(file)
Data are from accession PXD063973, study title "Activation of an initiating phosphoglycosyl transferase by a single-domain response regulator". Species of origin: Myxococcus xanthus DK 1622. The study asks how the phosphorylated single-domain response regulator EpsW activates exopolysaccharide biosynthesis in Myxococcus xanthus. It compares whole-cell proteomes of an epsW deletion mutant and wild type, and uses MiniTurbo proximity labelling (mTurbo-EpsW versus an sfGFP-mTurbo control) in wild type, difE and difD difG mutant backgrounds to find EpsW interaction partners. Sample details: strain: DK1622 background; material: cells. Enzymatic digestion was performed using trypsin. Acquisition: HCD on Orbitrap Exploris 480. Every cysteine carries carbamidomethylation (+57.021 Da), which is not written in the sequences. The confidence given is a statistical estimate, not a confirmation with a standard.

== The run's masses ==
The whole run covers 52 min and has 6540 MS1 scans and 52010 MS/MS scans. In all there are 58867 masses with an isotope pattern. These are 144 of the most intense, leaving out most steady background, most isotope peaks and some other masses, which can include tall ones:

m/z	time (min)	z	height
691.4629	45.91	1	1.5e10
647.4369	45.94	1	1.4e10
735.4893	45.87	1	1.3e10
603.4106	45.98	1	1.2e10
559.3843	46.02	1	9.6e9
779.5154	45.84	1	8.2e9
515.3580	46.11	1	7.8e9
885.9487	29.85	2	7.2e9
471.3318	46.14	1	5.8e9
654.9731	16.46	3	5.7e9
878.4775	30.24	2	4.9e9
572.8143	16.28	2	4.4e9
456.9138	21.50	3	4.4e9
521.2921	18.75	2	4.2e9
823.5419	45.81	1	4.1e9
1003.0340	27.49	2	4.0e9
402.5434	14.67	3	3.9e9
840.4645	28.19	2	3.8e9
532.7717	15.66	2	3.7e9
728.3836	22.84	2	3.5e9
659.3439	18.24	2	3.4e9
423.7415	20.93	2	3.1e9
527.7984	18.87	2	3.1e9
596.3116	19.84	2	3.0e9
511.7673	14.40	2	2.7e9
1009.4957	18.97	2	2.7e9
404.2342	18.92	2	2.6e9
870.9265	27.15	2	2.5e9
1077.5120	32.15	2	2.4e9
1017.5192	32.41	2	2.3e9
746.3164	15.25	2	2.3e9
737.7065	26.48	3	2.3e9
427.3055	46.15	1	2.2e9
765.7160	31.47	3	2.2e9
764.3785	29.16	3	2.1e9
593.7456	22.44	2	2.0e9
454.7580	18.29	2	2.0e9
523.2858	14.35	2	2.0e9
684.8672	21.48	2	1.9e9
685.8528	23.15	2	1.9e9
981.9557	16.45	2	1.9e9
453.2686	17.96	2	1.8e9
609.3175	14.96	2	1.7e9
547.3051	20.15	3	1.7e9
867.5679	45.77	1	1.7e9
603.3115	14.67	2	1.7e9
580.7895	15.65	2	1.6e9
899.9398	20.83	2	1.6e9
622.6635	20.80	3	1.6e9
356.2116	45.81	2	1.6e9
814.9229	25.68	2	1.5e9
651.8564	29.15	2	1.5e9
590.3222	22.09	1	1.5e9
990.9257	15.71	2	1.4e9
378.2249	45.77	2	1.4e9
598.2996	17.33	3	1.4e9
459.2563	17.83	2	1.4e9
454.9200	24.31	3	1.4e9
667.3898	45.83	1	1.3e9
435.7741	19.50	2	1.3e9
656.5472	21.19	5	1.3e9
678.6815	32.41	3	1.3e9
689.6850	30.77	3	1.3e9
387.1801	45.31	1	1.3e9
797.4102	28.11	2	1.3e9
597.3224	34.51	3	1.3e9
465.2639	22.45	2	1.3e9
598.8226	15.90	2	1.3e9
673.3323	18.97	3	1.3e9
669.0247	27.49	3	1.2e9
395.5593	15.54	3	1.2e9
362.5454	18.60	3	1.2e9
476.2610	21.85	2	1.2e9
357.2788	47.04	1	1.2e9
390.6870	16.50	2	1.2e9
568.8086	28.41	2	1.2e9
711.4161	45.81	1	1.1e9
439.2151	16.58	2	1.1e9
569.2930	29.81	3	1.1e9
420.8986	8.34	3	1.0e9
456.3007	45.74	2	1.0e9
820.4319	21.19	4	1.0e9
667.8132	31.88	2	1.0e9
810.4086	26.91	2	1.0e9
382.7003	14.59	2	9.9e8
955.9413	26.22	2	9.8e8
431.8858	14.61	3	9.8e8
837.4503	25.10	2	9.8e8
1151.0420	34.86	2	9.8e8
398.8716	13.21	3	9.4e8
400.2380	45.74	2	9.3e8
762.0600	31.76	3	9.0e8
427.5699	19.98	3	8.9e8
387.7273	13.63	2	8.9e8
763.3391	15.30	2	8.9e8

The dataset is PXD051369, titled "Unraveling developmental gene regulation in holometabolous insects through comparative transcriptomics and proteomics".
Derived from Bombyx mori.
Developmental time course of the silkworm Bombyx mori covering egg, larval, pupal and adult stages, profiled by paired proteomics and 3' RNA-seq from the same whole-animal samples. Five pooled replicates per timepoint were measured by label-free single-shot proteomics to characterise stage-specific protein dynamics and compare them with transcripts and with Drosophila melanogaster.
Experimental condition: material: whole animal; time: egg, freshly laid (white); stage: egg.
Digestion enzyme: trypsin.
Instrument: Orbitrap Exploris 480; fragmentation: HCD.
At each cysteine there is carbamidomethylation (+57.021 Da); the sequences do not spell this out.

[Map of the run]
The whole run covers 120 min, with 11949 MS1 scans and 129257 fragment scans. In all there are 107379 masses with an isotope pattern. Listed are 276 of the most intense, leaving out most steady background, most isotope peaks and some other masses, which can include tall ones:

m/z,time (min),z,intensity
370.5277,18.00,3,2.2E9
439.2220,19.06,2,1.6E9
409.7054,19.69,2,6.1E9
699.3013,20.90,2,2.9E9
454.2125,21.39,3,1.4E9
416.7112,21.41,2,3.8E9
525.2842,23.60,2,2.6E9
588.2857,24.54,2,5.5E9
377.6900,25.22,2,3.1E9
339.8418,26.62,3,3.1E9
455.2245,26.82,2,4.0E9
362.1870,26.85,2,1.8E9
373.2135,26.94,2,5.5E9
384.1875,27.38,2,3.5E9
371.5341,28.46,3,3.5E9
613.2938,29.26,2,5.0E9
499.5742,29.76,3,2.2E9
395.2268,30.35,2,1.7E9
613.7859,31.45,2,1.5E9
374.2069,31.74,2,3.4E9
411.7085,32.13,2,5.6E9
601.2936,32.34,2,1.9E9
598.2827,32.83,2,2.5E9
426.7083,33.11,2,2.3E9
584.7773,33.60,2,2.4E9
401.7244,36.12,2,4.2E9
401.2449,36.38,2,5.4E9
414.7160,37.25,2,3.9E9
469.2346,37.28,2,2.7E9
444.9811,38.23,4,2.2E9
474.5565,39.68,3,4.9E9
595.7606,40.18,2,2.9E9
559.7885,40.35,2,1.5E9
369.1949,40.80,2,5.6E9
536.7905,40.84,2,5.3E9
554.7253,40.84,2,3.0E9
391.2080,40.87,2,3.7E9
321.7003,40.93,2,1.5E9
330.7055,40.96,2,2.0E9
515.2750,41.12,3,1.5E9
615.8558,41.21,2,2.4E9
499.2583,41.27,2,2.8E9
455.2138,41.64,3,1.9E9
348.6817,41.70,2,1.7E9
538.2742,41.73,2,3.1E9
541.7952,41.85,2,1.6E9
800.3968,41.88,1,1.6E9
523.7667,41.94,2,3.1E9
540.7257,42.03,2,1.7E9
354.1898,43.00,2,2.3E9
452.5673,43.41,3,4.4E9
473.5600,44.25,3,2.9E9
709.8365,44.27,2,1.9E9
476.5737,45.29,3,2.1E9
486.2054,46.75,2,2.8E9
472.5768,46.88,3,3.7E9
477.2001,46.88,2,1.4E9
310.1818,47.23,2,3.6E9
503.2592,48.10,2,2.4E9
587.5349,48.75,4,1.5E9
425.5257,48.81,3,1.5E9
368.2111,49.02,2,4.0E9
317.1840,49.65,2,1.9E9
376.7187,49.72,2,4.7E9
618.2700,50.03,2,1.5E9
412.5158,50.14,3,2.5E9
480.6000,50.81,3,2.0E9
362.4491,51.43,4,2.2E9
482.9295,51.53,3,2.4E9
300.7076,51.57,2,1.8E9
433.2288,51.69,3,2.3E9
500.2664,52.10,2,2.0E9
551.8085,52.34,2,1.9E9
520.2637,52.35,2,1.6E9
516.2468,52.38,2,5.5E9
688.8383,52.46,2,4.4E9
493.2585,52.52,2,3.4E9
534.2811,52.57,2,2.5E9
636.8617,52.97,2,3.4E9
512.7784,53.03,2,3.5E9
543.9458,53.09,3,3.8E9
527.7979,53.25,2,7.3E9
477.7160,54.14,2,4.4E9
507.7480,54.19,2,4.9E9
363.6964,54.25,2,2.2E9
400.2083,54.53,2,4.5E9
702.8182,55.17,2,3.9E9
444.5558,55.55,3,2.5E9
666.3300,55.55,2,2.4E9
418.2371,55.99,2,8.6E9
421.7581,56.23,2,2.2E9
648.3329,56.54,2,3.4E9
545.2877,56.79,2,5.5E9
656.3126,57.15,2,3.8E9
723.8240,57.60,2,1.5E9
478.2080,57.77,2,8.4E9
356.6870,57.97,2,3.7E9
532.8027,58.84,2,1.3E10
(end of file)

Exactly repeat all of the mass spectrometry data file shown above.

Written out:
Data are from accession PXD063973, study title "Activation of an initiating phosphoglycosyl transferase by a single-domain response regulator". Species of origin: Myxococcus xanthus DK 1622. The study asks how the phosphorylated single-domain response regulator EpsW activates exopolysaccharide biosynthesis in Myxococcus xanthus. It compares whole-cell proteomes of an epsW deletion mutant and wild type, and uses MiniTurbo proximity labelling (mTurbo-EpsW versus an sfGFP-mTurbo control) in wild type, difE and difD difG mutant backgrounds to find EpsW interaction partners. Sample details: strain: DK1622 background; material: cells. Enzymatic digestion was performed using trypsin. Acquisition: HCD on Orbitrap Exploris 480. Every cysteine carries carbamidomethylation (+57.021 Da), which is not written in the sequences. The confidence given is a statistical estimate, not a confirmation with a standard.

== The run's masses ==
The whole run covers 52 min and has 6540 MS1 scans and 52010 MS/MS scans. In all there are 58867 masses with an isotope pattern. These are 144 of the most intense, leaving out most steady background, most isotope peaks and some other masses, which can include tall ones:

m/z	time (min)	z	height
691.4629	45.91	1	1.5e10
647.4369	45.94	1	1.4e10
735.4893	45.87	1	1.3e10
603.4106	45.98	1	1.2e10
559.3843	46.02	1	9.6e9
779.5154	45.84	1	8.2e9
515.3580	46.11	1	7.8e9
885.9487	29.85	2	7.2e9
471.3318	46.14	1	5.8e9
654.9731	16.46	3	5.7e9
878.4775	30.24	2	4.9e9
572.8143	16.28	2	4.4e9
456.9138	21.50	3	4.4e9
521.2921	18.75	2	4.2e9
823.5419	45.81	1	4.1e9
1003.0340	27.49	2	4.0e9
402.5434	14.67	3	3.9e9
840.4645	28.19	2	3.8e9
532.7717	15.66	2	3.7e9
728.3836	22.84	2	3.5e9
659.3439	18.24	2	3.4e9
423.7415	20.93	2	3.1e9
527.7984	18.87	2	3.1e9
596.3116	19.84	2	3.0e9
511.7673	14.40	2	2.7e9
1009.4957	18.97	2	2.7e9
404.2342	18.92	2	2.6e9
870.9265	27.15	2	2.5e9
1077.5120	32.15	2	2.4e9
1017.5192	32.41	2	2.3e9
746.3164	15.25	2	2.3e9
737.7065	26.48	3	2.3e9
427.3055	46.15	1	2.2e9
765.7160	31.47	3	2.2e9
764.3785	29.16	3	2.1e9
593.7456	22.44	2	2.0e9
454.7580	18.29	2	2.0e9
523.2858	14.35	2	2.0e9
684.8672	21.48	2	1.9e9
685.8528	23.15	2	1.9e9
981.9557	16.45	2	1.9e9
453.2686	17.96	2	1.8e9
609.3175	14.96	2	1.7e9
547.3051	20.15	3	1.7e9
867.5679	45.77	1	1.7e9
603.3115	14.67	2	1.7e9
580.7895	15.65	2	1.6e9
899.9398	20.83	2	1.6e9
622.6635	20.80	3	1.6e9
356.2116	45.81	2	1.6e9
814.9229	25.68	2	1.5e9
651.8564	29.15	2	1.5e9
590.3222	22.09	1	1.5e9
990.9257	15.71	2	1.4e9
378.2249	45.77	2	1.4e9
598.2996	17.33	3	1.4e9
459.2563	17.83	2	1.4e9
454.9200	24.31	3	1.4e9
667.3898	45.83	1	1.3e9
435.7741	19.50	2	1.3e9
656.5472	21.19	5	1.3e9
678.6815	32.41	3	1.3e9
689.6850	30.77	3	1.3e9
387.1801	45.31	1	1.3e9
797.4102	28.11	2	1.3e9
597.3224	34.51	3	1.3e9
465.2639	22.45	2	1.3e9
598.8226	15.90	2	1.3e9
673.3323	18.97	3	1.3e9
669.0247	27.49	3	1.2e9
395.5593	15.54	3	1.2e9
362.5454	18.60	3	1.2e9
476.2610	21.85	2	1.2e9
357.2788	47.04	1	1.2e9
390.6870	16.50	2	1.2e9
568.8086	28.41	2	1.2e9
711.4161	45.81	1	1.1e9
439.2151	16.58	2	1.1e9
569.2930	29.81	3	1.1e9
420.8986	8.34	3	1.0e9
456.3007	45.74	2	1.0e9
820.4319	21.19	4	1.0e9
667.8132	31.88	2	1.0e9
810.4086	26.91	2	1.0e9
382.7003	14.59	2	9.9e8
955.9413	26.22	2	9.8e8
431.8858	14.61	3	9.8e8
837.4503	25.10	2	9.8e8
1151.0420	34.86	2	9.8e8
398.8716	13.21	3	9.4e8
400.2380	45.74	2	9.3e8
762.0600	31.76	3	9.0e8
427.5699	19.98	3	8.9e8
387.7273	13.63	2	8.9e8
763.3391	15.30	2	8.9e8

The dataset is PXD051369, titled "Unraveling developmental gene regulation in holometabolous insects through comparative transcriptomics and proteomics".
Derived from Bombyx mori.
Developmental time course of the silkworm Bombyx mori covering egg, larval, pupal and adult stages, profiled by paired proteomics and 3' RNA-seq from the same whole-animal samples. Five pooled replicates per timepoint were measured by label-free single-shot proteomics to characterise stage-specific protein dynamics and compare them with transcripts and with Drosophila melanogaster.
Experimental condition: material: whole animal; time: egg, freshly laid (white); stage: egg.
Digestion enzyme: trypsin.
Instrument: Orbitrap Exploris 480; fragmentation: HCD.
At each cysteine there is carbamidomethylation (+57.021 Da); the sequences do not spell this out.

[Map of the run]
The whole run covers 120 min, with 11949 MS1 scans and 129257 fragment scans. In all there are 107379 masses with an isotope pattern. Listed are 276 of the most intense, leaving out most steady background, most isotope peaks and some other masses, which can include tall ones:

m/z,time (min),z,intensity
370.5277,18.00,3,2.2E9
439.2220,19.06,2,1.6E9
409.7054,19.69,2,6.1E9
699.3013,20.90,2,2.9E9
454.2125,21.39,3,1.4E9
416.7112,21.41,2,3.8E9
525.2842,23.60,2,2.6E9
588.2857,24.54,2,5.5E9
377.6900,25.22,2,3.1E9
339.8418,26.62,3,3.1E9
455.2245,26.82,2,4.0E9
362.1870,26.85,2,1.8E9
373.2135,26.94,2,5.5E9
384.1875,27.38,2,3.5E9
371.5341,28.46,3,3.5E9
613.2938,29.26,2,5.0E9
499.5742,29.76,3,2.2E9
395.2268,30.35,2,1.7E9
613.7859,31.45,2,1.5E9
374.2069,31.74,2,3.4E9
411.7085,32.13,2,5.6E9
601.2936,32.34,2,1.9E9
598.2827,32.83,2,2.5E9
426.7083,33.11,2,2.3E9
584.7773,33.60,2,2.4E9
401.7244,36.12,2,4.2E9
401.2449,36.38,2,5.4E9
414.7160,37.25,2,3.9E9
469.2346,37.28,2,2.7E9
444.9811,38.23,4,2.2E9
474.5565,39.68,3,4.9E9
595.7606,40.18,2,2.9E9
559.7885,40.35,2,1.5E9
369.1949,40.80,2,5.6E9
536.7905,40.84,2,5.3E9
554.7253,40.84,2,3.0E9
391.2080,40.87,2,3.7E9
321.7003,40.93,2,1.5E9
330.7055,40.96,2,2.0E9
515.2750,41.12,3,1.5E9
615.8558,41.21,2,2.4E9
499.2583,41.27,2,2.8E9
455.2138,41.64,3,1.9E9
348.6817,41.70,2,1.7E9
538.2742,41.73,2,3.1E9
541.7952,41.85,2,1.6E9
800.3968,41.88,1,1.6E9
523.7667,41.94,2,3.1E9
540.7257,42.03,2,1.7E9
354.1898,43.00,2,2.3E9
452.5673,43.41,3,4.4E9
473.5600,44.25,3,2.9E9
709.8365,44.27,2,1.9E9
476.5737,45.29,3,2.1E9
486.2054,46.75,2,2.8E9
472.5768,46.88,3,3.7E9
477.2001,46.88,2,1.4E9
310.1818,47.23,2,3.6E9
503.2592,48.10,2,2.4E9
587.5349,48.75,4,1.5E9
425.5257,48.81,3,1.5E9
368.2111,49.02,2,4.0E9
317.1840,49.65,2,1.9E9
376.7187,49.72,2,4.7E9
618.2700,50.03,2,1.5E9
412.5158,50.14,3,2.5E9
480.6000,50.81,3,2.0E9
362.4491,51.43,4,2.2E9
482.9295,51.53,3,2.4E9
300.7076,51.57,2,1.8E9
433.2288,51.69,3,2.3E9
500.2664,52.10,2,2.0E9
551.8085,52.34,2,1.9E9
520.2637,52.35,2,1.6E9
516.2468,52.38,2,5.5E9
688.8383,52.46,2,4.4E9
493.2585,52.52,2,3.4E9
534.2811,52.57,2,2.5E9
636.8617,52.97,2,3.4E9
512.7784,53.03,2,3.5E9
543.9458,53.09,3,3.8E9
527.7979,53.25,2,7.3E9
477.7160,54.14,2,4.4E9
507.7480,54.19,2,4.9E9
363.6964,54.25,2,2.2E9
400.2083,54.53,2,4.5E9
702.8182,55.17,2,3.9E9
444.5558,55.55,3,2.5E9
666.3300,55.55,2,2.4E9
418.2371,55.99,2,8.6E9
421.7581,56.23,2,2.2E9
648.3329,56.54,2,3.4E9
545.2877,56.79,2,5.5E9
656.3126,57.15,2,3.8E9
723.8240,57.60,2,1.5E9
478.2080,57.77,2,8.4E9
356.6870,57.97,2,3.7E9
532.8027,58.84,2,1.3E10